We we’re recently asked by GoEuro to contribute to a feature they were writing on touring destinations on their website. It was an honour to contribute. Our contribution was the Camel Trail in Cornwall, an 18 mostly off-road (tarmac and gravel sections) flat route from Bodmin to Padstow on the coast. The other contributions are pretty cool too and well worth the short read.
Also GoEuro is a handy site, it is a travel search website that allows you to compare and combine flights, trains and buses throughout Europe. GoEuro allows travellers to search to and from any destination, including towns or villages, displaying the best possible combinations of transport on the basis of price, time and convenience, thus eliminating the need to visit multiple websites to plan an entire trip.
The guys at Simpson Magazine have released a nice collection of cycling kit. From socks to climbers jersey, the range is well thought out and features a beautiful collection of geometric patterns. The full range of kit with prices and technical information can be found here.
Chris Akrigg has released a new video, The Water Cycle. From the top of the Brecon Beacons to the coast, passing streams, rivers, waterfalls and reservoirs. One of which I recognized as I pitched up a tent there back 2011. As per usual, put the kettle on and grab a cuppa, I am sure Chris would approve. Providing its Yorkshire Tea..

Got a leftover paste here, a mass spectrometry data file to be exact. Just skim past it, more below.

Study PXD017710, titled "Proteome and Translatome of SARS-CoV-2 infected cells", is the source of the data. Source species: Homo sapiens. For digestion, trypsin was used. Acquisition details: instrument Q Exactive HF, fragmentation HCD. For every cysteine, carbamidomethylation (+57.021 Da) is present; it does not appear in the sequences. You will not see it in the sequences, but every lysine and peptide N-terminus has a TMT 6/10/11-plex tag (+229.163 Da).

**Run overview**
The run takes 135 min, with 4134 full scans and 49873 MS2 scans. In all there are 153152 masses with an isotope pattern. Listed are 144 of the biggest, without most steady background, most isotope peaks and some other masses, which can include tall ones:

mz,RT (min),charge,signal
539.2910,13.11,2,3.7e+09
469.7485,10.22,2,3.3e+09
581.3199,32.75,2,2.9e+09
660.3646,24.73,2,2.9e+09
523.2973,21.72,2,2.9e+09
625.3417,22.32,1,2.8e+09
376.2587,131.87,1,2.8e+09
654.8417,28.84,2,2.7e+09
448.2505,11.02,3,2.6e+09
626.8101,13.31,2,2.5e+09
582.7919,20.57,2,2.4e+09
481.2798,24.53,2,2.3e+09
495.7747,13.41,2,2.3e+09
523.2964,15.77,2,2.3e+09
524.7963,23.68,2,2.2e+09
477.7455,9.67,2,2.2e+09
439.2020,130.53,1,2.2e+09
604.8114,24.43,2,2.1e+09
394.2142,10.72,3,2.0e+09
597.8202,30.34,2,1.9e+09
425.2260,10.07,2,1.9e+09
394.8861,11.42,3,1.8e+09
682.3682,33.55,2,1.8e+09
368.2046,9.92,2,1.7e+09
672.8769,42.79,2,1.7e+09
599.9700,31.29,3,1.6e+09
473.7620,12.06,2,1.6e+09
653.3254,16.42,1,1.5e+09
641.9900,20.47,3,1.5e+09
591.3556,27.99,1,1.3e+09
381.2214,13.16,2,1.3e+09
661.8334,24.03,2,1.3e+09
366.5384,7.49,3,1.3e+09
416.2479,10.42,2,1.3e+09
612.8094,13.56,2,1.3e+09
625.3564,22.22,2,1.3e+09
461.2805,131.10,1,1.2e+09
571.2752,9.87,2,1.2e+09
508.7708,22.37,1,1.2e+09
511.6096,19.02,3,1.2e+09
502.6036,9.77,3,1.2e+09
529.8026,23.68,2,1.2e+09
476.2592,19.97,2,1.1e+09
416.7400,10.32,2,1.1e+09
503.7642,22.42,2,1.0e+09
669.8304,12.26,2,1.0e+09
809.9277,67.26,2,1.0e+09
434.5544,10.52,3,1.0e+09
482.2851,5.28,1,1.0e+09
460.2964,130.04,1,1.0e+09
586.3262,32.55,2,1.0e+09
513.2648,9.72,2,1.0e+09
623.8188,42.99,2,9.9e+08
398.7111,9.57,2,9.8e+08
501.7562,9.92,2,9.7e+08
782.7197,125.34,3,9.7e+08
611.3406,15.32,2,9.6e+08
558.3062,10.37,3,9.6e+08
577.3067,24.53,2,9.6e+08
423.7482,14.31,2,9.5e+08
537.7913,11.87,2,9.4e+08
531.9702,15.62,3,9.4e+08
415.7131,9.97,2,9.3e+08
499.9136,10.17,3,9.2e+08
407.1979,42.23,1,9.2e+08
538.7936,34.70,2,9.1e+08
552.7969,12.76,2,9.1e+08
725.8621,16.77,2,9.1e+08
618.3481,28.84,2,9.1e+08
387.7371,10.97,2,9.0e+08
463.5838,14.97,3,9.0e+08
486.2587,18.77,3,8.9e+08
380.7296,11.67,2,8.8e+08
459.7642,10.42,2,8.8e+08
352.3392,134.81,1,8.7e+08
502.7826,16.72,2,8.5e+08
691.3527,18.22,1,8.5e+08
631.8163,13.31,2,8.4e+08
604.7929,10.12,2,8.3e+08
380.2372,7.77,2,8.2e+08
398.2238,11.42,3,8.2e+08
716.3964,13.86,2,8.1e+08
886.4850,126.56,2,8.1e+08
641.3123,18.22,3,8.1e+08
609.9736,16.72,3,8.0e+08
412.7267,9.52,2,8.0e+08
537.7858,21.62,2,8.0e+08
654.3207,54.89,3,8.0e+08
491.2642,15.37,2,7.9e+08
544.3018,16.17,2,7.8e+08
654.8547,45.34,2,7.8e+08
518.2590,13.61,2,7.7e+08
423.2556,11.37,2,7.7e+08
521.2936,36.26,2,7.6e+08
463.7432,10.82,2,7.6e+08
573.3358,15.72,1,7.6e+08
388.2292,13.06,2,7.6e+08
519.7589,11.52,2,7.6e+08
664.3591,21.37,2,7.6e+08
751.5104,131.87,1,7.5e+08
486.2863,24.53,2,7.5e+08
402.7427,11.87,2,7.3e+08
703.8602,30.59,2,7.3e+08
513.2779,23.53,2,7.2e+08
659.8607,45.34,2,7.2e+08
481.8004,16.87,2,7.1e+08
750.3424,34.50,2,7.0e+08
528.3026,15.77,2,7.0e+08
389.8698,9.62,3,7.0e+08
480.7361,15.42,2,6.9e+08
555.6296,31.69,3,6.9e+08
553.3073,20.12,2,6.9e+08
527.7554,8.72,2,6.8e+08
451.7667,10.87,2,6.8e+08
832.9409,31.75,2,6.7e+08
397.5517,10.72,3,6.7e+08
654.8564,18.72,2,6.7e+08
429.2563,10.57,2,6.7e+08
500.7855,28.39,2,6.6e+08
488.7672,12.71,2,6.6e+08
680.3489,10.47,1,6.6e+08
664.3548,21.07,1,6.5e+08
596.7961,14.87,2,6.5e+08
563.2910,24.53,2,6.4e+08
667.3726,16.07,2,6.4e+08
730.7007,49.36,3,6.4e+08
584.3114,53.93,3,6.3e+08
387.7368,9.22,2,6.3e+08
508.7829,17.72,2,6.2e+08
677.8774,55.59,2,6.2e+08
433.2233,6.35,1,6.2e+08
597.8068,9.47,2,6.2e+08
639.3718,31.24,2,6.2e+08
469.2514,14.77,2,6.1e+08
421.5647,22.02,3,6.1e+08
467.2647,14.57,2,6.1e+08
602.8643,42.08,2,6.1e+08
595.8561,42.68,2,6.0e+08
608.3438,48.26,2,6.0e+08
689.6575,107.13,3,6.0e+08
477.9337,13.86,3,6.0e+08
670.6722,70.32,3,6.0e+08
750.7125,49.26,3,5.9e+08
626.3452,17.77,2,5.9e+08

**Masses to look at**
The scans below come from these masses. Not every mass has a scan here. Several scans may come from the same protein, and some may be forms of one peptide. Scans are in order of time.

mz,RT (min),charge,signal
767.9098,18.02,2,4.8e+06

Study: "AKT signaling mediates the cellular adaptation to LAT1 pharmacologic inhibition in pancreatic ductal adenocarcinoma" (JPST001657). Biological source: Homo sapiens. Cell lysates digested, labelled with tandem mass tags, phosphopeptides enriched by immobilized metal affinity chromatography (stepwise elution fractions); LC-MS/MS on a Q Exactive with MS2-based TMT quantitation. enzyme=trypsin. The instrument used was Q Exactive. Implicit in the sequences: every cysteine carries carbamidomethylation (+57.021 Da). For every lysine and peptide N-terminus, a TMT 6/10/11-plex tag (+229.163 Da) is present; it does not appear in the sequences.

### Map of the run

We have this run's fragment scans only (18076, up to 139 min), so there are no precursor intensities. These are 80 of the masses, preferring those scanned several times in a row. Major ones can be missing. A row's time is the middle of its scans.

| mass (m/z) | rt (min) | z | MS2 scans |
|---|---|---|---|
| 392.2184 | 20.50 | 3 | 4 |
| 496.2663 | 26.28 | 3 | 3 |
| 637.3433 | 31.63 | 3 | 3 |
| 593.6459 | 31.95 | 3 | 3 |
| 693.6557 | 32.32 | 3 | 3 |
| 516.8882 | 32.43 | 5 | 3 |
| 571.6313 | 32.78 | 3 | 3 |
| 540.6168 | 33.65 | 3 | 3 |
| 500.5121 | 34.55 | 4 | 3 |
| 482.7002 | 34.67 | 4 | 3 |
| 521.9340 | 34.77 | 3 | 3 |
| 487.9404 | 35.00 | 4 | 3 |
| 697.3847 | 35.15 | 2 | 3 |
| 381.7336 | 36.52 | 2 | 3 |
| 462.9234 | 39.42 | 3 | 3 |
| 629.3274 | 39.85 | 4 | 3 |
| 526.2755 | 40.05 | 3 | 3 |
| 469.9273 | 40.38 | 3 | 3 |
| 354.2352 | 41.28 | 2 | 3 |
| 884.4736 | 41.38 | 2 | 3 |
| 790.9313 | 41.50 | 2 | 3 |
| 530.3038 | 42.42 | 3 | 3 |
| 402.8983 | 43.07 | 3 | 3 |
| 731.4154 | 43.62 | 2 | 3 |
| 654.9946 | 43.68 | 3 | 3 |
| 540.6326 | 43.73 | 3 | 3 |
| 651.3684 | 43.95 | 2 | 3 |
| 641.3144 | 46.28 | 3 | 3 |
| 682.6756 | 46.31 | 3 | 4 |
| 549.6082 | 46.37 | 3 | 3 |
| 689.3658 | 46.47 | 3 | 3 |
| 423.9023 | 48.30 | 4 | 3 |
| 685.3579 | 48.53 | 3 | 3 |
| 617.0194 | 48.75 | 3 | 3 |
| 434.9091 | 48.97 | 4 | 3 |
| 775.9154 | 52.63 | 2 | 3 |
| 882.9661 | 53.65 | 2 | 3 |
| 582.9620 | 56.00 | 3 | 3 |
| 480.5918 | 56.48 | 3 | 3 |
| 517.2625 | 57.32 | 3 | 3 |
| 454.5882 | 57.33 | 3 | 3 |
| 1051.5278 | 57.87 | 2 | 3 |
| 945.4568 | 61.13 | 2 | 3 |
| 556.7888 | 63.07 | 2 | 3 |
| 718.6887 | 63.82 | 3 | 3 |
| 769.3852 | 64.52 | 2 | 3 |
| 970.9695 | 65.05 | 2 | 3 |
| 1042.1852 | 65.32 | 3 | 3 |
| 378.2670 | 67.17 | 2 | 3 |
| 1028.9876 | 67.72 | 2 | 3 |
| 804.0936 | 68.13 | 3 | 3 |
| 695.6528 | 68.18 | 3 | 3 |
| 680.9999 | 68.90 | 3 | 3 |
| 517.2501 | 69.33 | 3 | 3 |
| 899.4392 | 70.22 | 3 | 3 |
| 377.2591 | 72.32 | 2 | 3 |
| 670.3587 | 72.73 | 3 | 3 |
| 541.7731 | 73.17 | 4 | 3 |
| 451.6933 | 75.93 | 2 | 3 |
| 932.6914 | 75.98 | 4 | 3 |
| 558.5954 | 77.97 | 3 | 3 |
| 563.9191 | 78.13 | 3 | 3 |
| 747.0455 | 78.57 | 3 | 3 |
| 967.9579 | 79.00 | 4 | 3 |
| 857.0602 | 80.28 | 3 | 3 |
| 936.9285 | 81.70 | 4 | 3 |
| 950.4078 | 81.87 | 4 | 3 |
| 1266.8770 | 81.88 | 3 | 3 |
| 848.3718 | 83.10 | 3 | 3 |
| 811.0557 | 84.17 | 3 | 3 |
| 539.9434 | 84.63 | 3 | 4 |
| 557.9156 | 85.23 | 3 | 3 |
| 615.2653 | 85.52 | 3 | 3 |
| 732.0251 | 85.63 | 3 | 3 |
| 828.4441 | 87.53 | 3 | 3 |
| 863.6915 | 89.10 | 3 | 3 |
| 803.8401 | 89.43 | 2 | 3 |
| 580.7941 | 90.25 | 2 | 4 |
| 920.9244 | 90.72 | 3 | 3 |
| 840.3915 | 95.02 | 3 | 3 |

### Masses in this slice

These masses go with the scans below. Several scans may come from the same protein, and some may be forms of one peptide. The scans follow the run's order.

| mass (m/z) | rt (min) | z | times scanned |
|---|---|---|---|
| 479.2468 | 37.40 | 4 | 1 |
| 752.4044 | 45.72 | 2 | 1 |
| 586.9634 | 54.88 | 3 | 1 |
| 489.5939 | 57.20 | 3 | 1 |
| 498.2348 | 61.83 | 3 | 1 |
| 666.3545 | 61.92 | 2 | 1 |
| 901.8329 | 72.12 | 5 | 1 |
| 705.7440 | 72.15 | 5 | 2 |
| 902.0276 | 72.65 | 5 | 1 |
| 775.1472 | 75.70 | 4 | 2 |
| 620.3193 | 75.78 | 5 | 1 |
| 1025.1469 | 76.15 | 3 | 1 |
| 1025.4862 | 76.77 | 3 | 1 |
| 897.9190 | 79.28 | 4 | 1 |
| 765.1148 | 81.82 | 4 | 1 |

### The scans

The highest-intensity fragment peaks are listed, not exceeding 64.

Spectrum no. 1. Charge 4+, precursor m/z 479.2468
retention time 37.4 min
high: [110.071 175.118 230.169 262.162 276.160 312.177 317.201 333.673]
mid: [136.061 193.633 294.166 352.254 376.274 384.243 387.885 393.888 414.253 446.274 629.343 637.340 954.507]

Tour de France 2015 has seen Chris Froome enter an elite group of riders to win two yellow jerseys. The total amount of people to ever do this is 12. Not many. Makes me think if he can attain the entry to the more exclusive group of three wins. Whilst the physical effort is ridiculously hard, just look at the amount burgers they say a rider needs to keep going. Silly really should be pizza (252 burgers). It’s the psychological that is probably the harder element. From the fatigue to the taunts and unfortunately physical abuse.
When he won one Tour, it was seen as a positive, the outsider did it. Win a second time and you’re dominating. Never mind the sheer amount of work and fortitude to bring that win, or that luck is dealing the hand. Last year saw that but 2015 brought more fraught than crashing and retiring. How do you cope with having urine thrown at you, being spat at? It’s degrading, regardless if your a world class athlete who is aware of his ability, that is not to saw precocious. Personally that toll would play on my mind and I imagine it played on Chris’s mind too. I also think it’s unfair. The victim of success.
We also have to look at the last time a team dominated the racing as did Team Sky in 2015. It was US Postal with Lance Armstrong. This is obviously still a raw and tender nerve, in France and further afield. That nerve was pushed and the irritation began to inflame. I like to think they were aware of this. A sense that, whilst unjust or unfound, the wrong people are winning. The reality is the fastest man won fair and square.